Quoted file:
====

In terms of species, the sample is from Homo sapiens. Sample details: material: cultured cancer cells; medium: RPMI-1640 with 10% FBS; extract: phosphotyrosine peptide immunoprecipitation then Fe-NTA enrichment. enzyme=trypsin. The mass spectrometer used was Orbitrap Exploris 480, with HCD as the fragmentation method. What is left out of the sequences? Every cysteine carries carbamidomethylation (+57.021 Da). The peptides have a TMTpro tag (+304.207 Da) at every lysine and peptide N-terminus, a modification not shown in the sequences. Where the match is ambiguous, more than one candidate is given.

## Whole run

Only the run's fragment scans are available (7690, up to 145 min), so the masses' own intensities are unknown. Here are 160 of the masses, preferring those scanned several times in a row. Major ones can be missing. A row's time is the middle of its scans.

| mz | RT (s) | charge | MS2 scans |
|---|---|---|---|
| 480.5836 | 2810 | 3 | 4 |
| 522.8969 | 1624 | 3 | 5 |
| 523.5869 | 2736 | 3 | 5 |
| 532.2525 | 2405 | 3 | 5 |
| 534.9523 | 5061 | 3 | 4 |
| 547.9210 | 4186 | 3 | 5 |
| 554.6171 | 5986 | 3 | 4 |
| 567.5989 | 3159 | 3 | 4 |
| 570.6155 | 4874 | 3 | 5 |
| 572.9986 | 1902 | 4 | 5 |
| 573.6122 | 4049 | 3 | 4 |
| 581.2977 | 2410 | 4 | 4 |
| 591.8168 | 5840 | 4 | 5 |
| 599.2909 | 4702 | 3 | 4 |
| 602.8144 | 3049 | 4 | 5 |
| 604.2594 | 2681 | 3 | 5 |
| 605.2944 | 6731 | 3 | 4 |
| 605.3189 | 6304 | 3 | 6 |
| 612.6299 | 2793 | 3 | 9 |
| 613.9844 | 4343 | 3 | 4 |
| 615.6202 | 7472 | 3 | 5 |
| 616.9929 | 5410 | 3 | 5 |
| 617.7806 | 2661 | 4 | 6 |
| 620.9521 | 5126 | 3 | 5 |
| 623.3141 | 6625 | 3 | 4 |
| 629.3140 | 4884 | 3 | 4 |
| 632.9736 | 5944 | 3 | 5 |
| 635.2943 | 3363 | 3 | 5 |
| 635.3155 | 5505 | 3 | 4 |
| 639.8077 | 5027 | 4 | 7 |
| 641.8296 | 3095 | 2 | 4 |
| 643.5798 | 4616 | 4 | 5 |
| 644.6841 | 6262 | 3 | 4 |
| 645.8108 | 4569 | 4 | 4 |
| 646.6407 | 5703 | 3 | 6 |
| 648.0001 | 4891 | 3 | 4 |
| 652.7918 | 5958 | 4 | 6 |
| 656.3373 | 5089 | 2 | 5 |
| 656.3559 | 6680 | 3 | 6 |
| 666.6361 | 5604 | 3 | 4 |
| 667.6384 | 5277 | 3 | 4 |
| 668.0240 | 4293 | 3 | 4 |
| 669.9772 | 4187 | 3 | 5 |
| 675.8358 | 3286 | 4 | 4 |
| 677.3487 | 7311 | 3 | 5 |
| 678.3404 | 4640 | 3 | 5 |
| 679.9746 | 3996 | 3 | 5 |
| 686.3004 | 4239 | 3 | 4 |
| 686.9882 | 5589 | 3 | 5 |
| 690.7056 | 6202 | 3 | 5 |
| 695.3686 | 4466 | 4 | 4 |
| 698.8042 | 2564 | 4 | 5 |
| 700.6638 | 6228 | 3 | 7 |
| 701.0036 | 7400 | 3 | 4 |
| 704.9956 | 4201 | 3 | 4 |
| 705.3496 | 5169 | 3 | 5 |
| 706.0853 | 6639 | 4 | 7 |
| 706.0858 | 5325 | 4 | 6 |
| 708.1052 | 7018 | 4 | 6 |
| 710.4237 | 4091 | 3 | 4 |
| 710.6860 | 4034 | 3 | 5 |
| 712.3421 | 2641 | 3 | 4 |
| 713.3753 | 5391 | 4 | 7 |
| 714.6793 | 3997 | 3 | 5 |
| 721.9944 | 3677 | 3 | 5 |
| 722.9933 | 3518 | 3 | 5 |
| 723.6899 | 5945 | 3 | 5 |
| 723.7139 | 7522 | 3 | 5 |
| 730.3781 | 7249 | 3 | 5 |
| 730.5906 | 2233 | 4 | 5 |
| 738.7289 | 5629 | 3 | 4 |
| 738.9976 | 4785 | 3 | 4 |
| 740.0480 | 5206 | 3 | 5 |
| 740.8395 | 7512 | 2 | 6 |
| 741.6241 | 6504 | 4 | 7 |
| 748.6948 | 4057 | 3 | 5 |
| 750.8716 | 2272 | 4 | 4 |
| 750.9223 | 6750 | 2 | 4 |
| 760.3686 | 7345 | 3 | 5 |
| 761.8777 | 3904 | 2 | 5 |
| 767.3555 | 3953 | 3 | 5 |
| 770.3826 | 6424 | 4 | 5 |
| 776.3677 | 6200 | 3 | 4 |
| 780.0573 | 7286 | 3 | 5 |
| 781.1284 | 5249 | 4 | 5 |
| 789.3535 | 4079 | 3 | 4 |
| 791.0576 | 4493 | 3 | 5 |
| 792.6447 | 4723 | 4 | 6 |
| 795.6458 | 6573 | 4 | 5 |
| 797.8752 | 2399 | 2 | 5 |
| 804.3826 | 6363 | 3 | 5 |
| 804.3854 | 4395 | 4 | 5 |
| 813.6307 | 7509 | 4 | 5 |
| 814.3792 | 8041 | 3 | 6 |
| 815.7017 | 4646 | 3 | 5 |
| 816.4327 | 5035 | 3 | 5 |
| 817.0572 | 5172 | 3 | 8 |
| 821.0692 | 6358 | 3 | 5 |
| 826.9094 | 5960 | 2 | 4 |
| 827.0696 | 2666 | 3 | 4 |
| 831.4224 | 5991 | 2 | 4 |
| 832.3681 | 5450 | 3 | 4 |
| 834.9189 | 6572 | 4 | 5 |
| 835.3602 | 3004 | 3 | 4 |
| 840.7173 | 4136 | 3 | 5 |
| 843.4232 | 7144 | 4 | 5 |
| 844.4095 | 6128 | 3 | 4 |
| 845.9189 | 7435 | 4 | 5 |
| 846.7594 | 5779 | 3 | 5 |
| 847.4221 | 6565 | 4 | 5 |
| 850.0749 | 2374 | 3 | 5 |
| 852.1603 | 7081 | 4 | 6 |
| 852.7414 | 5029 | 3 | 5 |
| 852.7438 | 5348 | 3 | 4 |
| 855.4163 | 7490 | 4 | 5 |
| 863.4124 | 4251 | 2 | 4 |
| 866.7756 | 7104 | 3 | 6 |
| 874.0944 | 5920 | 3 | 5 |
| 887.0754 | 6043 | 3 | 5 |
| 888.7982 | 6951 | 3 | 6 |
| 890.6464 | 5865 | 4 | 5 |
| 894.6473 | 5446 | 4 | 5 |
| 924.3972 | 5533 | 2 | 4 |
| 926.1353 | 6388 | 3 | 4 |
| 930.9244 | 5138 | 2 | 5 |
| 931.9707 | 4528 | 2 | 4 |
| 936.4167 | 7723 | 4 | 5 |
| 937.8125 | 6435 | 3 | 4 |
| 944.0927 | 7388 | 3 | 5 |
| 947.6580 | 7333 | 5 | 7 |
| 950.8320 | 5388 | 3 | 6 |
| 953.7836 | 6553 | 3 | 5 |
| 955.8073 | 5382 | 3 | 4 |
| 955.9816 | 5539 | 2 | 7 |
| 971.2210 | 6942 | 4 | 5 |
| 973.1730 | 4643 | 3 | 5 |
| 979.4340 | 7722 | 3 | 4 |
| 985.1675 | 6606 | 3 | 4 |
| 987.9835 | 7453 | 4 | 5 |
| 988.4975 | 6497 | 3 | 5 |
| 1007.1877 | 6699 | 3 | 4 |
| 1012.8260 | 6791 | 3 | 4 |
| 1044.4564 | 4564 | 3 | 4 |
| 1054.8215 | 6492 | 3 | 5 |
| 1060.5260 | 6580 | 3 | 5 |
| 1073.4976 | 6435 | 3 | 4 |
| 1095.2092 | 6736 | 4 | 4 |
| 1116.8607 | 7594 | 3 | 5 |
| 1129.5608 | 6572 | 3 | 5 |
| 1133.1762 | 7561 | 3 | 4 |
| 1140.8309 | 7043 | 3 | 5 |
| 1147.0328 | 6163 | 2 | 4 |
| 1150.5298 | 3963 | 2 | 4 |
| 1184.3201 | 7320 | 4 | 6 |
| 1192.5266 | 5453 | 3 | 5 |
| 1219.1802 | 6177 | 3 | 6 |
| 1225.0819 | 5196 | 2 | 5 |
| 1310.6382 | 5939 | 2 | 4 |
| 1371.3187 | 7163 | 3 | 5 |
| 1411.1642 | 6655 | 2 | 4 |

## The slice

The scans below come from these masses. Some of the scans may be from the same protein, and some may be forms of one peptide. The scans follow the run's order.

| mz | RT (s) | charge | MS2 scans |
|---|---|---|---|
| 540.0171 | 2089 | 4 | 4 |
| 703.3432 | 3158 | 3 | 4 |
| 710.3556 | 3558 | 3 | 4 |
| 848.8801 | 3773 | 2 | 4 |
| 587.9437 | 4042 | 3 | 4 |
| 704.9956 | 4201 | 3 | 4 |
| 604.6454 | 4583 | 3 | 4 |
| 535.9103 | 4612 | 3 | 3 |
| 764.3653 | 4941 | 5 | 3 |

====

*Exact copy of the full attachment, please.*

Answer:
In terms of species, the sample is from Homo sapiens. Sample details: material: cultured cancer cells; medium: RPMI-1640 with 10% FBS; extract: phosphotyrosine peptide immunoprecipitation then Fe-NTA enrichment. enzyme=trypsin. The mass spectrometer used was Orbitrap Exploris 480, with HCD as the fragmentation method. What is left out of the sequences? Every cysteine carries carbamidomethylation (+57.021 Da). The peptides have a TMTpro tag (+304.207 Da) at every lysine and peptide N-terminus, a modification not shown in the sequences. Where the match is ambiguous, more than one candidate is given.

## Whole run

Only the run's fragment scans are available (7690, up to 145 min), so the masses' own intensities are unknown. Here are 160 of the masses, preferring those scanned several times in a row. Major ones can be missing. A row's time is the middle of its scans.

| mz | RT (s) | charge | MS2 scans |
|---|---|---|---|
| 480.5836 | 2810 | 3 | 4 |
| 522.8969 | 1624 | 3 | 5 |
| 523.5869 | 2736 | 3 | 5 |
| 532.2525 | 2405 | 3 | 5 |
| 534.9523 | 5061 | 3 | 4 |
| 547.9210 | 4186 | 3 | 5 |
| 554.6171 | 5986 | 3 | 4 |
| 567.5989 | 3159 | 3 | 4 |
| 570.6155 | 4874 | 3 | 5 |
| 572.9986 | 1902 | 4 | 5 |
| 573.6122 | 4049 | 3 | 4 |
| 581.2977 | 2410 | 4 | 4 |
| 591.8168 | 5840 | 4 | 5 |
| 599.2909 | 4702 | 3 | 4 |
| 602.8144 | 3049 | 4 | 5 |
| 604.2594 | 2681 | 3 | 5 |
| 605.2944 | 6731 | 3 | 4 |
| 605.3189 | 6304 | 3 | 6 |
| 612.6299 | 2793 | 3 | 9 |
| 613.9844 | 4343 | 3 | 4 |
| 615.6202 | 7472 | 3 | 5 |
| 616.9929 | 5410 | 3 | 5 |
| 617.7806 | 2661 | 4 | 6 |
| 620.9521 | 5126 | 3 | 5 |
| 623.3141 | 6625 | 3 | 4 |
| 629.3140 | 4884 | 3 | 4 |
| 632.9736 | 5944 | 3 | 5 |
| 635.2943 | 3363 | 3 | 5 |
| 635.3155 | 5505 | 3 | 4 |
| 639.8077 | 5027 | 4 | 7 |
| 641.8296 | 3095 | 2 | 4 |
| 643.5798 | 4616 | 4 | 5 |
| 644.6841 | 6262 | 3 | 4 |
| 645.8108 | 4569 | 4 | 4 |
| 646.6407 | 5703 | 3 | 6 |
| 648.0001 | 4891 | 3 | 4 |
| 652.7918 | 5958 | 4 | 6 |
| 656.3373 | 5089 | 2 | 5 |
| 656.3559 | 6680 | 3 | 6 |
| 666.6361 | 5604 | 3 | 4 |
| 667.6384 | 5277 | 3 | 4 |
| 668.0240 | 4293 | 3 | 4 |
| 669.9772 | 4187 | 3 | 5 |
| 675.8358 | 3286 | 4 | 4 |
| 677.3487 | 7311 | 3 | 5 |
| 678.3404 | 4640 | 3 | 5 |
| 679.9746 | 3996 | 3 | 5 |
| 686.3004 | 4239 | 3 | 4 |
| 686.9882 | 5589 | 3 | 5 |
| 690.7056 | 6202 | 3 | 5 |
| 695.3686 | 4466 | 4 | 4 |
| 698.8042 | 2564 | 4 | 5 |
| 700.6638 | 6228 | 3 | 7 |
| 701.0036 | 7400 | 3 | 4 |
| 704.9956 | 4201 | 3 | 4 |
| 705.3496 | 5169 | 3 | 5 |
| 706.0853 | 6639 | 4 | 7 |
| 706.0858 | 5325 | 4 | 6 |
| 708.1052 | 7018 | 4 | 6 |
| 710.4237 | 4091 | 3 | 4 |
| 710.6860 | 4034 | 3 | 5 |
| 712.3421 | 2641 | 3 | 4 |
| 713.3753 | 5391 | 4 | 7 |
| 714.6793 | 3997 | 3 | 5 |
| 721.9944 | 3677 | 3 | 5 |
| 722.9933 | 3518 | 3 | 5 |
| 723.6899 | 5945 | 3 | 5 |
| 723.7139 | 7522 | 3 | 5 |
| 730.3781 | 7249 | 3 | 5 |
| 730.5906 | 2233 | 4 | 5 |
| 738.7289 | 5629 | 3 | 4 |
| 738.9976 | 4785 | 3 | 4 |
| 740.0480 | 5206 | 3 | 5 |
| 740.8395 | 7512 | 2 | 6 |
| 741.6241 | 6504 | 4 | 7 |
| 748.6948 | 4057 | 3 | 5 |
| 750.8716 | 2272 | 4 | 4 |
| 750.9223 | 6750 | 2 | 4 |
| 760.3686 | 7345 | 3 | 5 |
| 761.8777 | 3904 | 2 | 5 |
| 767.3555 | 3953 | 3 | 5 |
| 770.3826 | 6424 | 4 | 5 |
| 776.3677 | 6200 | 3 | 4 |
| 780.0573 | 7286 | 3 | 5 |
| 781.1284 | 5249 | 4 | 5 |
| 789.3535 | 4079 | 3 | 4 |
| 791.0576 | 4493 | 3 | 5 |
| 792.6447 | 4723 | 4 | 6 |
| 795.6458 | 6573 | 4 | 5 |
| 797.8752 | 2399 | 2 | 5 |
| 804.3826 | 6363 | 3 | 5 |
| 804.3854 | 4395 | 4 | 5 |
| 813.6307 | 7509 | 4 | 5 |
| 814.3792 | 8041 | 3 | 6 |
| 815.7017 | 4646 | 3 | 5 |
| 816.4327 | 5035 | 3 | 5 |
| 817.0572 | 5172 | 3 | 8 |
| 821.0692 | 6358 | 3 | 5 |
| 826.9094 | 5960 | 2 | 4 |
| 827.0696 | 2666 | 3 | 4 |
| 831.4224 | 5991 | 2 | 4 |
| 832.3681 | 5450 | 3 | 4 |
| 834.9189 | 6572 | 4 | 5 |
| 835.3602 | 3004 | 3 | 4 |
| 840.7173 | 4136 | 3 | 5 |
| 843.4232 | 7144 | 4 | 5 |
| 844.4095 | 6128 | 3 | 4 |
| 845.9189 | 7435 | 4 | 5 |
| 846.7594 | 5779 | 3 | 5 |
| 847.4221 | 6565 | 4 | 5 |
| 850.0749 | 2374 | 3 | 5 |
| 852.1603 | 7081 | 4 | 6 |
| 852.7414 | 5029 | 3 | 5 |
| 852.7438 | 5348 | 3 | 4 |
| 855.4163 | 7490 | 4 | 5 |
| 863.4124 | 4251 | 2 | 4 |
| 866.7756 | 7104 | 3 | 6 |
| 874.0944 | 5920 | 3 | 5 |
| 887.0754 | 6043 | 3 | 5 |
| 888.7982 | 6951 | 3 | 6 |
| 890.6464 | 5865 | 4 | 5 |
| 894.6473 | 5446 | 4 | 5 |
| 924.3972 | 5533 | 2 | 4 |
| 926.1353 | 6388 | 3 | 4 |
| 930.9244 | 5138 | 2 | 5 |
| 931.9707 | 4528 | 2 | 4 |
| 936.4167 | 7723 | 4 | 5 |
| 937.8125 | 6435 | 3 | 4 |
| 944.0927 | 7388 | 3 | 5 |
| 947.6580 | 7333 | 5 | 7 |
| 950.8320 | 5388 | 3 | 6 |
| 953.7836 | 6553 | 3 | 5 |
| 955.8073 | 5382 | 3 | 4 |
| 955.9816 | 5539 | 2 | 7 |
| 971.2210 | 6942 | 4 | 5 |
| 973.1730 | 4643 | 3 | 5 |
| 979.4340 | 7722 | 3 | 4 |
| 985.1675 | 6606 | 3 | 4 |
| 987.9835 | 7453 | 4 | 5 |
| 988.4975 | 6497 | 3 | 5 |
| 1007.1877 | 6699 | 3 | 4 |
| 1012.8260 | 6791 | 3 | 4 |
| 1044.4564 | 4564 | 3 | 4 |
| 1054.8215 | 6492 | 3 | 5 |
| 1060.5260 | 6580 | 3 | 5 |
| 1073.4976 | 6435 | 3 | 4 |
| 1095.2092 | 6736 | 4 | 4 |
| 1116.8607 | 7594 | 3 | 5 |
| 1129.5608 | 6572 | 3 | 5 |
| 1133.1762 | 7561 | 3 | 4 |
| 1140.8309 | 7043 | 3 | 5 |
| 1147.0328 | 6163 | 2 | 4 |
| 1150.5298 | 3963 | 2 | 4 |
| 1184.3201 | 7320 | 4 | 6 |
| 1192.5266 | 5453 | 3 | 5 |
| 1219.1802 | 6177 | 3 | 6 |
| 1225.0819 | 5196 | 2 | 5 |
| 1310.6382 | 5939 | 2 | 4 |
| 1371.3187 | 7163 | 3 | 5 |
| 1411.1642 | 6655 | 2 | 4 |

## The slice

The scans below come from these masses. Some of the scans may be from the same protein, and some may be forms of one peptide. The scans follow the run's order.

| mz | RT (s) | charge | MS2 scans |
|---|---|---|---|
| 540.0171 | 2089 | 4 | 4 |
| 703.3432 | 3158 | 3 | 4 |
| 710.3556 | 3558 | 3 | 4 |
| 848.8801 | 3773 | 2 | 4 |
| 587.9437 | 4042 | 3 | 4 |
| 704.9956 | 4201 | 3 | 4 |
| 604.6454 | 4583 | 3 | 4 |
| 535.9103 | 4612 | 3 | 3 |
| 764.3653 | 4941 | 5 | 3 |